BitOoda Regulatory Analysis, 2/12/21: Global Roundup — continued worldwide focus on tokenization and CBDCs

It has been awhile since our last global roundup, and we wanted to provide a quick overview of a few of the more notable developments from around the world in the past month.

Not surprisingly, many of these highlights focus on the development of Central Bank Digital Currencies (CBDCs), underscored by a recent BIS survey finding that the vast majority of central banks are exploring CBDCs. We are already working with some of our partners across the industry to begin to conceptualize financial products and services that could emerge as opportunities in the CBDC era (particularly as the U.S. Federal Reserve continues to make progress toward a Digital Dollar).

Another major trend we’re seeing overseas — which directly mirrors one of our areas of emphasis at BitOoda — is the continued evolution of tokenization, with a new Swiss law formally recognizing tokenized securities as an asset with defined legal certainty. As one of a handful of U.S. firms approved to advise and act as a placement agent on private primary offerings of digital securities and broker secondary-market transactions for SAFTs and other digital securities, we are excited about advancing the tokenization landscape here in the U.S., and encourage clients and potential partners to contact us to discuss our plans and regulatory foundation.

Asia

· China continued to make steady progress on the development of the digital yuan, expanding its pilot programs and classifying the digital currency as M0.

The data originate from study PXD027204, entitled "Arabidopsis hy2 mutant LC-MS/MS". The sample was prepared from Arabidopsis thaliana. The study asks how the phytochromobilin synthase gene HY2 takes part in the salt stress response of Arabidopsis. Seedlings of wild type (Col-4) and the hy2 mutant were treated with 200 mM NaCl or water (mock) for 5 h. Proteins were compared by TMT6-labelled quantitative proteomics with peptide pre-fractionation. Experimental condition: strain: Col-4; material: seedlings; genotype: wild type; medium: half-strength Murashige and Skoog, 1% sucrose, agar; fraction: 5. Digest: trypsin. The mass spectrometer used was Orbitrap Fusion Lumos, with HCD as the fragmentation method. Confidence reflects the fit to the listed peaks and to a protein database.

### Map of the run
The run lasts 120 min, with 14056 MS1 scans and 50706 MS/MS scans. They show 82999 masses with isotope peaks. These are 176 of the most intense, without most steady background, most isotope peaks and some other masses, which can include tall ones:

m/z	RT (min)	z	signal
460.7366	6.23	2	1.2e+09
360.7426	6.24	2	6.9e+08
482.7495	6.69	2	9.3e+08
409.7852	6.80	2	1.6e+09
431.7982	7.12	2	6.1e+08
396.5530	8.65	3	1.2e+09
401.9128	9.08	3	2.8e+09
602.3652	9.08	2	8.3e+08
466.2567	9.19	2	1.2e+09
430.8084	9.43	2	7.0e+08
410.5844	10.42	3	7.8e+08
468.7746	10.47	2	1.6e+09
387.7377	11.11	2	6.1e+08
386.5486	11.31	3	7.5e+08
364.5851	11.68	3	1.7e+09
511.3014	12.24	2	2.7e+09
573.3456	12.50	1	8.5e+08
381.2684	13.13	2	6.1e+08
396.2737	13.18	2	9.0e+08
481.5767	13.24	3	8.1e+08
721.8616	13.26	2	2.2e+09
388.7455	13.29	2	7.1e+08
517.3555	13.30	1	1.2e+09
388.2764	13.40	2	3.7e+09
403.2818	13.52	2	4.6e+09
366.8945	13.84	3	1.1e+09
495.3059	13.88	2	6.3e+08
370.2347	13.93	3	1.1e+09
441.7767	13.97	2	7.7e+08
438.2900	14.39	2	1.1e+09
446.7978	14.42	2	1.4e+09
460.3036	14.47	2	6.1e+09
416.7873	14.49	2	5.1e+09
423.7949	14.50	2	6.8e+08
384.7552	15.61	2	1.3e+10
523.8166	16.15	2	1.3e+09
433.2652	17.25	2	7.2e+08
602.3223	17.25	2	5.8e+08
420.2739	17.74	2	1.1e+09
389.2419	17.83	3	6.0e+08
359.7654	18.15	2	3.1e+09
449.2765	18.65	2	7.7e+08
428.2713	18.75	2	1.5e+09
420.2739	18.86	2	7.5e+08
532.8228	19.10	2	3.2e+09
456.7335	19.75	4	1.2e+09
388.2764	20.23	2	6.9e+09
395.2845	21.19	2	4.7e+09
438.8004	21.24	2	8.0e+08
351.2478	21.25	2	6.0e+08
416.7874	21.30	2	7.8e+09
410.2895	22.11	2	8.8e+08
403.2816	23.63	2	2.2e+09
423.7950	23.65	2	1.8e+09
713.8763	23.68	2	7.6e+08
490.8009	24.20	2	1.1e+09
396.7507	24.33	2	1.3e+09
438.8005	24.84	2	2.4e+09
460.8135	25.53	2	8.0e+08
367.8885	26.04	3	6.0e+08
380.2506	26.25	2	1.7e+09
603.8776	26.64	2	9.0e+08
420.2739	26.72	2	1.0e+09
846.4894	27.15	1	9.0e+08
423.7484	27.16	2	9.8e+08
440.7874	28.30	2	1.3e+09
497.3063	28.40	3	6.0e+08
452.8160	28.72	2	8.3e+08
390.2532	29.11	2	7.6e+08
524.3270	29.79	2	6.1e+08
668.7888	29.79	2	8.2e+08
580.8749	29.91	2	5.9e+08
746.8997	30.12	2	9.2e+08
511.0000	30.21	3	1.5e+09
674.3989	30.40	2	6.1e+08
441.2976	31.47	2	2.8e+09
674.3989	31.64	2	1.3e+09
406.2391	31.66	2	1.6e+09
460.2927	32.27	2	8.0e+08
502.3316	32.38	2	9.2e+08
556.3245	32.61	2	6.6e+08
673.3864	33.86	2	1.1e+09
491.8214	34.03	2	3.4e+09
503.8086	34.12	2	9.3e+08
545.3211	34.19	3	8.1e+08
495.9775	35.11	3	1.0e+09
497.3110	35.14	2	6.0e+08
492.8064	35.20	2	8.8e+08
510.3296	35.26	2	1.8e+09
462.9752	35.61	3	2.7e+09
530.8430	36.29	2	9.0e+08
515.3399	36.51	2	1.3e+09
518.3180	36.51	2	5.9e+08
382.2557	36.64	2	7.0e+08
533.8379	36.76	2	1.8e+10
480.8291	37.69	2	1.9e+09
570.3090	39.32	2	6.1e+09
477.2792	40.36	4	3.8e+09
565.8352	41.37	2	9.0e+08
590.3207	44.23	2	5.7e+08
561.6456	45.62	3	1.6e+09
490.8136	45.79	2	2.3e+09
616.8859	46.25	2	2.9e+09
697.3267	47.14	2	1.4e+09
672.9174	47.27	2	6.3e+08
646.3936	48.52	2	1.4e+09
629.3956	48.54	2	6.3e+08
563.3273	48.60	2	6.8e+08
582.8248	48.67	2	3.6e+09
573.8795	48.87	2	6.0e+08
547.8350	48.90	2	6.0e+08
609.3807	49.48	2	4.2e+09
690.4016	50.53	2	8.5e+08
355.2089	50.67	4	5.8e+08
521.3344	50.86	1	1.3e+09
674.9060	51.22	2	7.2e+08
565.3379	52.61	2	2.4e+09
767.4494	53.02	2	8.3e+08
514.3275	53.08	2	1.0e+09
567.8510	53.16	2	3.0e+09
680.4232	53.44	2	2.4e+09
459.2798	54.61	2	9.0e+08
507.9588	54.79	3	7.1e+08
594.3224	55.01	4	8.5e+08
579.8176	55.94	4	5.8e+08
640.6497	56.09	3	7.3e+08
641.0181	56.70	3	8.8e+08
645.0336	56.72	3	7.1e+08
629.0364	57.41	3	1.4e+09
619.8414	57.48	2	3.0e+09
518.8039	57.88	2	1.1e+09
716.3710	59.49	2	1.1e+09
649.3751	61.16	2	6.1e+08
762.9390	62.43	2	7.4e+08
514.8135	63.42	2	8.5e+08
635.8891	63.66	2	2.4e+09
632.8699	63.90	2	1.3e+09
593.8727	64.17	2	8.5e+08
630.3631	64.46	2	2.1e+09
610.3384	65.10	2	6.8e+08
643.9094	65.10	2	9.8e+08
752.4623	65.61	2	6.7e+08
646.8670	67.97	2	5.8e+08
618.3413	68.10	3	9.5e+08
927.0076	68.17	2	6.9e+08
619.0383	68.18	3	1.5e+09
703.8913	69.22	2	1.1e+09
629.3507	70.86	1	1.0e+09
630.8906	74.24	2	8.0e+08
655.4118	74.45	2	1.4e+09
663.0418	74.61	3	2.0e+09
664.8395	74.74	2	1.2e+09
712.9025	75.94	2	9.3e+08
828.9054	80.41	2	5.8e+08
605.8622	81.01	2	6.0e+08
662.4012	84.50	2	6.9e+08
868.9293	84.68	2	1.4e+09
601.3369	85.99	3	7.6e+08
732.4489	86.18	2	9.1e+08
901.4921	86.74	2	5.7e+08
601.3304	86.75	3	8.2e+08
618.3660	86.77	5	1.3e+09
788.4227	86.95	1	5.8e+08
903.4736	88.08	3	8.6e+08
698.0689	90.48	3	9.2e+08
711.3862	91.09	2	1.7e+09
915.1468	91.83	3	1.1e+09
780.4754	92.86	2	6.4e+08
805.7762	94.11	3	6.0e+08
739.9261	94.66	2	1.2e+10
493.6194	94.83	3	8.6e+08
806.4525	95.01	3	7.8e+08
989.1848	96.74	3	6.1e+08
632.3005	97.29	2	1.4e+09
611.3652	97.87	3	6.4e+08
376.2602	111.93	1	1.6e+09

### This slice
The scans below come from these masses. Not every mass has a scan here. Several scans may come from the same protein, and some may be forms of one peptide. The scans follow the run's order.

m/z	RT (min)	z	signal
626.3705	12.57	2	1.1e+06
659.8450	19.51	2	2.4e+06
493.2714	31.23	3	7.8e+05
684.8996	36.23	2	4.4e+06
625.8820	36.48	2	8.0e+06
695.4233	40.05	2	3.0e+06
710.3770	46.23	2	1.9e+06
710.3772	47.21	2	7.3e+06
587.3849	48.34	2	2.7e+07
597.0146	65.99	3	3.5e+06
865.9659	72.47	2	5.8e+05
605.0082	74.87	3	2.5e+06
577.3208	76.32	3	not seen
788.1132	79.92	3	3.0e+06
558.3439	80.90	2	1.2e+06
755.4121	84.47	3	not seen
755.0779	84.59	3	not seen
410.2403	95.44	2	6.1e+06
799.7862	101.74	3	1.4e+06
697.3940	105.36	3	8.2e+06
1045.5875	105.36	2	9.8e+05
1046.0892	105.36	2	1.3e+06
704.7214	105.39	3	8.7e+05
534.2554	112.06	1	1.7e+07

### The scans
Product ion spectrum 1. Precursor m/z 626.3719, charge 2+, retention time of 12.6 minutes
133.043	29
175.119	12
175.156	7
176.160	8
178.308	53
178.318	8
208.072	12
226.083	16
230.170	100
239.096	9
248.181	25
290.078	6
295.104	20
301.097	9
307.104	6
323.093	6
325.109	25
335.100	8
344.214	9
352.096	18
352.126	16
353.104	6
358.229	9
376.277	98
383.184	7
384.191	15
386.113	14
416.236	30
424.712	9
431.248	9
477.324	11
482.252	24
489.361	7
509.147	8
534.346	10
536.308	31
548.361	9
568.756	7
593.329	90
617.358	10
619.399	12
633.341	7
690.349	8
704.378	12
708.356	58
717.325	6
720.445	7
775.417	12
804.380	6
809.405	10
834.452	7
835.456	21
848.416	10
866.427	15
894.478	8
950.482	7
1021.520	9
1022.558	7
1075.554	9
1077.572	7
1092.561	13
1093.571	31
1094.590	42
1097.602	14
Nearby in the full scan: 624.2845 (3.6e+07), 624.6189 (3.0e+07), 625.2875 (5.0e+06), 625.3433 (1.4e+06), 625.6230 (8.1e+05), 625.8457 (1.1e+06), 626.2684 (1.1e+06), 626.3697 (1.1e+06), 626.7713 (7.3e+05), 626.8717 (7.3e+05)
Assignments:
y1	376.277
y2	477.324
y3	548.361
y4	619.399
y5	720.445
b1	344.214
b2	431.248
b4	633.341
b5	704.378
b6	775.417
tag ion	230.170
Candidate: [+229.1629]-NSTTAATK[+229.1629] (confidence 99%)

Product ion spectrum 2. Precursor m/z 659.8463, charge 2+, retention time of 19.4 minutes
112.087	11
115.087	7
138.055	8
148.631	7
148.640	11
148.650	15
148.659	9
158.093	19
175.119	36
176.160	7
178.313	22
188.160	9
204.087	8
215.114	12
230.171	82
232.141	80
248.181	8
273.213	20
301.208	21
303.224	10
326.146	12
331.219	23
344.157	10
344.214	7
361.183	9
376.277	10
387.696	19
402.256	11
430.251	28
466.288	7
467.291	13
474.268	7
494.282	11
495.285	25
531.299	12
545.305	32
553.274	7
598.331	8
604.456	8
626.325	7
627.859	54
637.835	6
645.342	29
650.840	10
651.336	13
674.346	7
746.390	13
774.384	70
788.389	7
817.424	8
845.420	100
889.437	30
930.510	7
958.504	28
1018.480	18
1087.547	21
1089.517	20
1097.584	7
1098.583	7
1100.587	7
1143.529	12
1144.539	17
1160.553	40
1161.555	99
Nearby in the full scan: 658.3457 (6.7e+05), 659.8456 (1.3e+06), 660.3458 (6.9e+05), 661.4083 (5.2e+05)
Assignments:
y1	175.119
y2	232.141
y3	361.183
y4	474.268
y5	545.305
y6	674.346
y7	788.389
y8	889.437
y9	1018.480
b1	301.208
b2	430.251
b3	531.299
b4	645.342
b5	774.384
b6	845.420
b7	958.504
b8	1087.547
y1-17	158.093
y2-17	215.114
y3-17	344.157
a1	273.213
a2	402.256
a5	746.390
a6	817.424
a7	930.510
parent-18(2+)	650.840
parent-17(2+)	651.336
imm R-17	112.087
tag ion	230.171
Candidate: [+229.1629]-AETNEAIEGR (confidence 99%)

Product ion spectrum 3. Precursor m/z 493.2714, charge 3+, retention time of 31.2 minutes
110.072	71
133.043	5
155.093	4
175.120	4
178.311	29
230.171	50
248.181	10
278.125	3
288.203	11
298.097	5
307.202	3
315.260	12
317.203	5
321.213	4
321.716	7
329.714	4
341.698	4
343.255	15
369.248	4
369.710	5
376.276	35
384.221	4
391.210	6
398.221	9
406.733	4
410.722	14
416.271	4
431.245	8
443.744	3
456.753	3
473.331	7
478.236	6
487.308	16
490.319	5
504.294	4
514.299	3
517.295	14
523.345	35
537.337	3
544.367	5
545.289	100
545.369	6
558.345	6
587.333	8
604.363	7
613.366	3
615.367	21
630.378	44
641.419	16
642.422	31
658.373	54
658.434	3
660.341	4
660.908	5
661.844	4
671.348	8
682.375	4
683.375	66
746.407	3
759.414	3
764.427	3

· South Korea’s central bank concluded that a CBDC should be classified as a form of fiat currency, not another form of digital assets. This legal ruling has implications not only how a CBDC would be treated under a particular country’s laws, but also the particular types of financial activities and instruments that will be available to investors and consumers once a CBDC is launched (e.g., what we have started to think of as “Digital FX”).

· In the latest example of a national-level effort to adhere to the FATF global AML standards, the Philippines central bank issued new guidelines for digital asset firms, requiring them to apply for a license and adhere to rules regarding risk, internal control, consumer protection, and AML.

· India is considering a bill that would ban private cryptocurrencies while leaving the door open for the creation of a national digital currency.

Europe

· Switzerland continued to cement its positions as the EU’s crypto pioneer, with a new law allowing tokenized securities to trade on a blockchain with the same legal standing as traditional assets.

· European Central Bank President Christine Lagarde continues to make statements emphasizing the risks and illicit uses of bitcoin, while remaining open to the prospect of a digital euro. Meanwhile, France’s central bank continues to press ahead with CBDC experiments associated with the digital euro.

Middle East & Africa

· Nigeria’s central bank ordered all banks to close any accounts transacting in cryptocurrencies, prompting Binance, Bundle Africa, and others to immediately suspend deposits in the country.

· Iran has continued to periodically criticize and shut down miners, blaming them for instability in the nation’s power grid and tightening the restrictions on domestic mining operations as a means of controlling the revenue stream mining could represent for the country.

North America

· Canada’s central bank opined that the coronavirus pandemic may force the acceleration of the country’s decision to develop a CBDC.

Global

· The Bank of International Settlements (BIS) published the results of its third survey on CBDCs, stating that 86% of central banks worldwide are exploring CBDCs, many progressing from conceptual research to practical experimentation. While the survey indicated that most central banks are unlikely to officially issue CBDCs in the near term, “central banks collectively representing a fifth of the world’s population are likely to launch retail CBDCs in the next three years.”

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